oriental massage (amma massage): Form of massage that emphasizes alleged acupuncture meridians, through which the body's "vital energy force" is channeled. Oriental massage and amma probably are identical.
Oriental medicine: In general, the use of acupuncture, "Chinese herbal combinations," diet, and "emotional changes" with the purported aim of eliminating problems with meridians ("invisible energy pathways").
Oriental 7-Day Quick Weight-0ff Diet (Oriental Diet, Oriental diet plan, Oriental diet system, Oriental Miracle Diet, Oriental quick weight loss diet, Oriental quick weight loss plan, Oriental 7-day diet, Oriental 7-day miracle diet, Oriental 7-day plan, 7-day miracle diet, 7-day Oriental diet, 7-day Oriental food plan, 7-day Oriental miracle diet, 7-day Oriental quick weight loss diet, 7-day Oriental reducing diet): "Reducing strategy" originated by "mystical philosopher" Anthony Norvell (deceased), author of Norvell's Dynamic Mental Laws for Successful Living (1965), Meta-Physics: New Dimensions of the Mind (1967), Cosmic Magnetism: The Miracle of the Magic Power Circle (1970), Mind Cosmology (1971), Occult Sciences: How to Get What You Want Through Your Occult Powers (1971), The Miracle Power of Transcendental Meditation (1972), One Hundred Thousand Dollar Dream and How to Make It Come True (1973), Universal Secrets of Telecosmic Power (1974), and The Oriental 7-Day Quick Weight-Off Diet (1975). The diet is a purported means of losing weight even if one eats as much as one wants. Norvell's theory held that brown rice is an amazing, God-given source of proteins that do not add to body weight.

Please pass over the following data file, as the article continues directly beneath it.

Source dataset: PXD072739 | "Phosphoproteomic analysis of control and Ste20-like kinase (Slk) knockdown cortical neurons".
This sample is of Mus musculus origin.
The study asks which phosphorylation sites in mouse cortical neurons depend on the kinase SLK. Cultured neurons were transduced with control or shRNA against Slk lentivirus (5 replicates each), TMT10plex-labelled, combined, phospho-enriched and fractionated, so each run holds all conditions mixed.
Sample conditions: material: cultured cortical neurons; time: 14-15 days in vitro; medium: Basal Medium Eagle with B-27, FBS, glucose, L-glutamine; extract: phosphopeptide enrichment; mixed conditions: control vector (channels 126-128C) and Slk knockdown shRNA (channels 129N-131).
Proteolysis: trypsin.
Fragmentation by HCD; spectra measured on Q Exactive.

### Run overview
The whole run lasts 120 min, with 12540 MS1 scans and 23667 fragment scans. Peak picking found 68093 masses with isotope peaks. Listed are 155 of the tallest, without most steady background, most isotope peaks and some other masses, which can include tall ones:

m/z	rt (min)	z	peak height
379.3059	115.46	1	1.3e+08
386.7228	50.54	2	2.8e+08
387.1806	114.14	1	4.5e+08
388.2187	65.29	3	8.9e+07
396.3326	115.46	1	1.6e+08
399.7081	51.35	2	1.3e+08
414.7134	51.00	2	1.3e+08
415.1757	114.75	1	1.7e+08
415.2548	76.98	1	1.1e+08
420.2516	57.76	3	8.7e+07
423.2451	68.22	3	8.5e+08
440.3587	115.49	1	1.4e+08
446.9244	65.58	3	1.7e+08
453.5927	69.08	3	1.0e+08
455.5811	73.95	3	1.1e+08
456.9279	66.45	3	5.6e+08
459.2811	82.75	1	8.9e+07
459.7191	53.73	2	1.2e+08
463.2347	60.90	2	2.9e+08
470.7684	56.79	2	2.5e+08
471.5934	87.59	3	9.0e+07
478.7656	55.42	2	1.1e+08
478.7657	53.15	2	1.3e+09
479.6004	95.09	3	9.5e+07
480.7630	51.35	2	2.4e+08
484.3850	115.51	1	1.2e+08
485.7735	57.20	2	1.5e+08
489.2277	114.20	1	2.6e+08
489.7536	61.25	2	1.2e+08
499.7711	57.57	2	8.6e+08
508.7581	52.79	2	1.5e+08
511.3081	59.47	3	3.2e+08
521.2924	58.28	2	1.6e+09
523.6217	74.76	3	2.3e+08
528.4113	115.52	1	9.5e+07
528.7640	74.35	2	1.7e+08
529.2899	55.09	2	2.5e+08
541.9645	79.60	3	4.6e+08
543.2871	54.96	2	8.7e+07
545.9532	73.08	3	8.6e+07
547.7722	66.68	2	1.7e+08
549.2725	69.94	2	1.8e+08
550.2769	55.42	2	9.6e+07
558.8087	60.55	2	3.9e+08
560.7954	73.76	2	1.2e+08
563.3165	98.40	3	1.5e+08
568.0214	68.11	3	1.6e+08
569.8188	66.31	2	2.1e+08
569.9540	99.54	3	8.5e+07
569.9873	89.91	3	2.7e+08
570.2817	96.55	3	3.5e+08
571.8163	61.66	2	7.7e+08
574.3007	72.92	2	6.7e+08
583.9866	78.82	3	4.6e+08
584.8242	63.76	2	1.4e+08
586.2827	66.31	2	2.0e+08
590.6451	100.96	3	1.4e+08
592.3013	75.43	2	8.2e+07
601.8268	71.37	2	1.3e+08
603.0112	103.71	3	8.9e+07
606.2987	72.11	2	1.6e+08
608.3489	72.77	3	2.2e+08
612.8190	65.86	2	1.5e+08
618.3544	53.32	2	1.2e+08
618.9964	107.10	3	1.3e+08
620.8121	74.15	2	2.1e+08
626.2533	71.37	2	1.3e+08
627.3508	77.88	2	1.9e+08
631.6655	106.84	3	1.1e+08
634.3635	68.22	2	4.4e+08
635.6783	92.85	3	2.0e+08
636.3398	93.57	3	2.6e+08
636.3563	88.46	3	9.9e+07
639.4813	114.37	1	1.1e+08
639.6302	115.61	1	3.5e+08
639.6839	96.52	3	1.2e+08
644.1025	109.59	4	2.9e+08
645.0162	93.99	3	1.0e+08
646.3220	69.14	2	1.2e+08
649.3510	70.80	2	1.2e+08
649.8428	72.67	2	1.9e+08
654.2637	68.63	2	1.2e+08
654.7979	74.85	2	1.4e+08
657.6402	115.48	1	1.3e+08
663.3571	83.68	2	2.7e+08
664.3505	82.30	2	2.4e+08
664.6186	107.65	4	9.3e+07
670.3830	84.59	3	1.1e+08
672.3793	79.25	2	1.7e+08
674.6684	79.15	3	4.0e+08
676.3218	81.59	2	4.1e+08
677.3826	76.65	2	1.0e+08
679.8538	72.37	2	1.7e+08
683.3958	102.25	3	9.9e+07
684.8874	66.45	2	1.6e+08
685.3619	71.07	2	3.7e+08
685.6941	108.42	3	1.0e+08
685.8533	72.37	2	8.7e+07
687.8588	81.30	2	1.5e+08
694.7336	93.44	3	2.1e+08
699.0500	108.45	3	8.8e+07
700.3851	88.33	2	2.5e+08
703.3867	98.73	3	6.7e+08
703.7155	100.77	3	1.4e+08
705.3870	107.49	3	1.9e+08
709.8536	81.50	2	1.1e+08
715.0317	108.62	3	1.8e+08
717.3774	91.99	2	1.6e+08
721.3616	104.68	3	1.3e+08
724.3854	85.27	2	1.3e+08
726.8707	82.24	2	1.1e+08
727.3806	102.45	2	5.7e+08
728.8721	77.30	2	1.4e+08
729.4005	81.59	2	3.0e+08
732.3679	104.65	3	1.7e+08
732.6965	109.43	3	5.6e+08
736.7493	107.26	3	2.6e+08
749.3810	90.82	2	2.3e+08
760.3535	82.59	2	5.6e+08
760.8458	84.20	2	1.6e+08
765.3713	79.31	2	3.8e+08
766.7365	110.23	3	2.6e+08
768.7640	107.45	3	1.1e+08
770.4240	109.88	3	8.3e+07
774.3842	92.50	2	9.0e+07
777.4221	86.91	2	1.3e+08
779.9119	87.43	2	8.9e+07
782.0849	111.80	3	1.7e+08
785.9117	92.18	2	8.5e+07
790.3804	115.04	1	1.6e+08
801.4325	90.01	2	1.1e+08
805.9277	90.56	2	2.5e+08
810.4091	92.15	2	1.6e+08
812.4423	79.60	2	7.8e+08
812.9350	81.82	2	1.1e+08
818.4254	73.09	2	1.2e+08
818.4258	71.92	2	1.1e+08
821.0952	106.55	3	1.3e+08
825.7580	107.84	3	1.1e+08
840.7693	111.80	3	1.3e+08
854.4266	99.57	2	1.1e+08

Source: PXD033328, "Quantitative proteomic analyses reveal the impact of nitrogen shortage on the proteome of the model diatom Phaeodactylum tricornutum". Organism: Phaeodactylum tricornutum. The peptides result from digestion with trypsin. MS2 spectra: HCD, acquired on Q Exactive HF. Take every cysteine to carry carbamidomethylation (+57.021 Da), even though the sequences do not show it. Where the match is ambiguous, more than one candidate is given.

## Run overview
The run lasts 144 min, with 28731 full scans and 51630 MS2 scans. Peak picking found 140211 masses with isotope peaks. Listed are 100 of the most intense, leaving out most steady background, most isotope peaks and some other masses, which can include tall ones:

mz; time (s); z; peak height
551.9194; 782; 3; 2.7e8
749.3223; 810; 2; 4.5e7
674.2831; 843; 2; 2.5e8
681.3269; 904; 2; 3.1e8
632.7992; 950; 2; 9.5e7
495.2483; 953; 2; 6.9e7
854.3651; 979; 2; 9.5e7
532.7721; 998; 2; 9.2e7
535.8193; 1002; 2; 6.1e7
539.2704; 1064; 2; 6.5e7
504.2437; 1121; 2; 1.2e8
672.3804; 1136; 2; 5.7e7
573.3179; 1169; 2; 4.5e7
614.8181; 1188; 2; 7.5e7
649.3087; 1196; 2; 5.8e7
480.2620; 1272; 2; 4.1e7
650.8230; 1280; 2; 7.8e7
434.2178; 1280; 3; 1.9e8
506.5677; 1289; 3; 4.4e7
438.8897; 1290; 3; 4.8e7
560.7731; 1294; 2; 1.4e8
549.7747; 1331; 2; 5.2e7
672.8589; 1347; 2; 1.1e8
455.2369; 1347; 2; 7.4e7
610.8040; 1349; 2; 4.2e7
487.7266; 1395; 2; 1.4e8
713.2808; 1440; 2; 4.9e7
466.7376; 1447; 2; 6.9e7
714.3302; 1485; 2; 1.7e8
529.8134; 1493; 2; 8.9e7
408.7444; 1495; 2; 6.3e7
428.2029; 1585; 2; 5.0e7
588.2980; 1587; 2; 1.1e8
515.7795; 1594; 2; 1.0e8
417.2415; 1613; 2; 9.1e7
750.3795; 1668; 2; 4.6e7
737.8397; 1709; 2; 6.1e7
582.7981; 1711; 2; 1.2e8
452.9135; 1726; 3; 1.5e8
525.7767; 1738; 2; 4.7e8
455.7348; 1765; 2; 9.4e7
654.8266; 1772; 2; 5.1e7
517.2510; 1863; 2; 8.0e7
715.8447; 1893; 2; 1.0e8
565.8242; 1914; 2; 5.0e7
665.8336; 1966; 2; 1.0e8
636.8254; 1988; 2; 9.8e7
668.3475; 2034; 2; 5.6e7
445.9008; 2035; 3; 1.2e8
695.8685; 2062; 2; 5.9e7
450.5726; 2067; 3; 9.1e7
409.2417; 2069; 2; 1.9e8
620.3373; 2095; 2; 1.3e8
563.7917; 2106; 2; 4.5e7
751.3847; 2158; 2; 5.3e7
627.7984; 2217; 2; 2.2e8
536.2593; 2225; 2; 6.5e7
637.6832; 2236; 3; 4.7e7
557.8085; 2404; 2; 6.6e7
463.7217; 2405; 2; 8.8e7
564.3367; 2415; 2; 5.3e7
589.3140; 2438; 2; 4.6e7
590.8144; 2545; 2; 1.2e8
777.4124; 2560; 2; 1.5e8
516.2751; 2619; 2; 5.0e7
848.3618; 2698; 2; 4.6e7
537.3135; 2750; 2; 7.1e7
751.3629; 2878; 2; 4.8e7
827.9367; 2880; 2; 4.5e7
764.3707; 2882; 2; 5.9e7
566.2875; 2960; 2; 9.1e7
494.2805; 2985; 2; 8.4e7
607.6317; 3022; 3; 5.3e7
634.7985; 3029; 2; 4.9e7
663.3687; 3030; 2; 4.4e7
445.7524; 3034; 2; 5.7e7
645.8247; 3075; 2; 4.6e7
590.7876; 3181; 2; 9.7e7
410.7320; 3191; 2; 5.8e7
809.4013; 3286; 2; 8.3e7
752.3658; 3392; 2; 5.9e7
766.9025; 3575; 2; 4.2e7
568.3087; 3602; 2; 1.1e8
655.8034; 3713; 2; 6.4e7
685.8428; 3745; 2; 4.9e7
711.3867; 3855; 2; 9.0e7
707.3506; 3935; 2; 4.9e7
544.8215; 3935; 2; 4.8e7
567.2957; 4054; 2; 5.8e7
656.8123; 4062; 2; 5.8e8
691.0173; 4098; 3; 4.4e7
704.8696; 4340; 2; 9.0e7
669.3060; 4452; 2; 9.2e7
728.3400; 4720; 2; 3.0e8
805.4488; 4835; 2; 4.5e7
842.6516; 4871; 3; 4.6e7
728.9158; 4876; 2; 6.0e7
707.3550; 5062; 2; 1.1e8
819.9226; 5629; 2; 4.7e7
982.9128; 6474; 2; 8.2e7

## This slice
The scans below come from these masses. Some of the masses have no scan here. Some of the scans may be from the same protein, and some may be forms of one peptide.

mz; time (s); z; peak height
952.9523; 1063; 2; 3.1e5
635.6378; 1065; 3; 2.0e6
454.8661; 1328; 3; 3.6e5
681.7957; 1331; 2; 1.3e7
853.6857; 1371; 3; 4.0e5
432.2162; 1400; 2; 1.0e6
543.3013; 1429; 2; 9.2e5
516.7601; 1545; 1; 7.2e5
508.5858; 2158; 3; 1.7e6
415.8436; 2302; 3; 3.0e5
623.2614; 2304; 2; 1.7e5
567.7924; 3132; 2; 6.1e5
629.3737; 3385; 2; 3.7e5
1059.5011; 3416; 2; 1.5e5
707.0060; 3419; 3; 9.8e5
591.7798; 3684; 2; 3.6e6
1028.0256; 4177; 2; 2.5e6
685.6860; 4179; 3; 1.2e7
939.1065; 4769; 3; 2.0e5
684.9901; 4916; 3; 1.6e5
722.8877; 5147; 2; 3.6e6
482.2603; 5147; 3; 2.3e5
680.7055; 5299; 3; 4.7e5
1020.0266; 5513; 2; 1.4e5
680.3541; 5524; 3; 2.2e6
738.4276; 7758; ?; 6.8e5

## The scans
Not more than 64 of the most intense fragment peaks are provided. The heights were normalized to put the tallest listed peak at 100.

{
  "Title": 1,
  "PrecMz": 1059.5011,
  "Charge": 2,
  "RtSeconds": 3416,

Original Ingham Method (Ingham method, Ingham method of foot reflexology, Ingham technique, Original Ingham Method of Reflexology): Brand of reflexology promoted by the International Institute of Reflexology®, in St. Petersburg, Florida. The institute defines "reflexology" as "a science which deals with the principle that there are reflexes in the feet relative to each and every organ and all parts of the body." The Ingham method emerged from the work of Eunice D. Ingham Stopfel (1879-1974), author of Stories the Feet Can Tell (1938), and her nephew Dwight C. Byer, author of Better Health with Foot Reflexology. Ingham developed a style of Foot Reflexology she called the "Ingham Reflex Method of Compression Massage." In the 1930s, she "refined" zone theory (see "zone therapy") by mapping the feet with "organ reflexes" (e.g., the "heart reflex"). Allegedly, each of these areas is a conduit to a corresponding part of the body.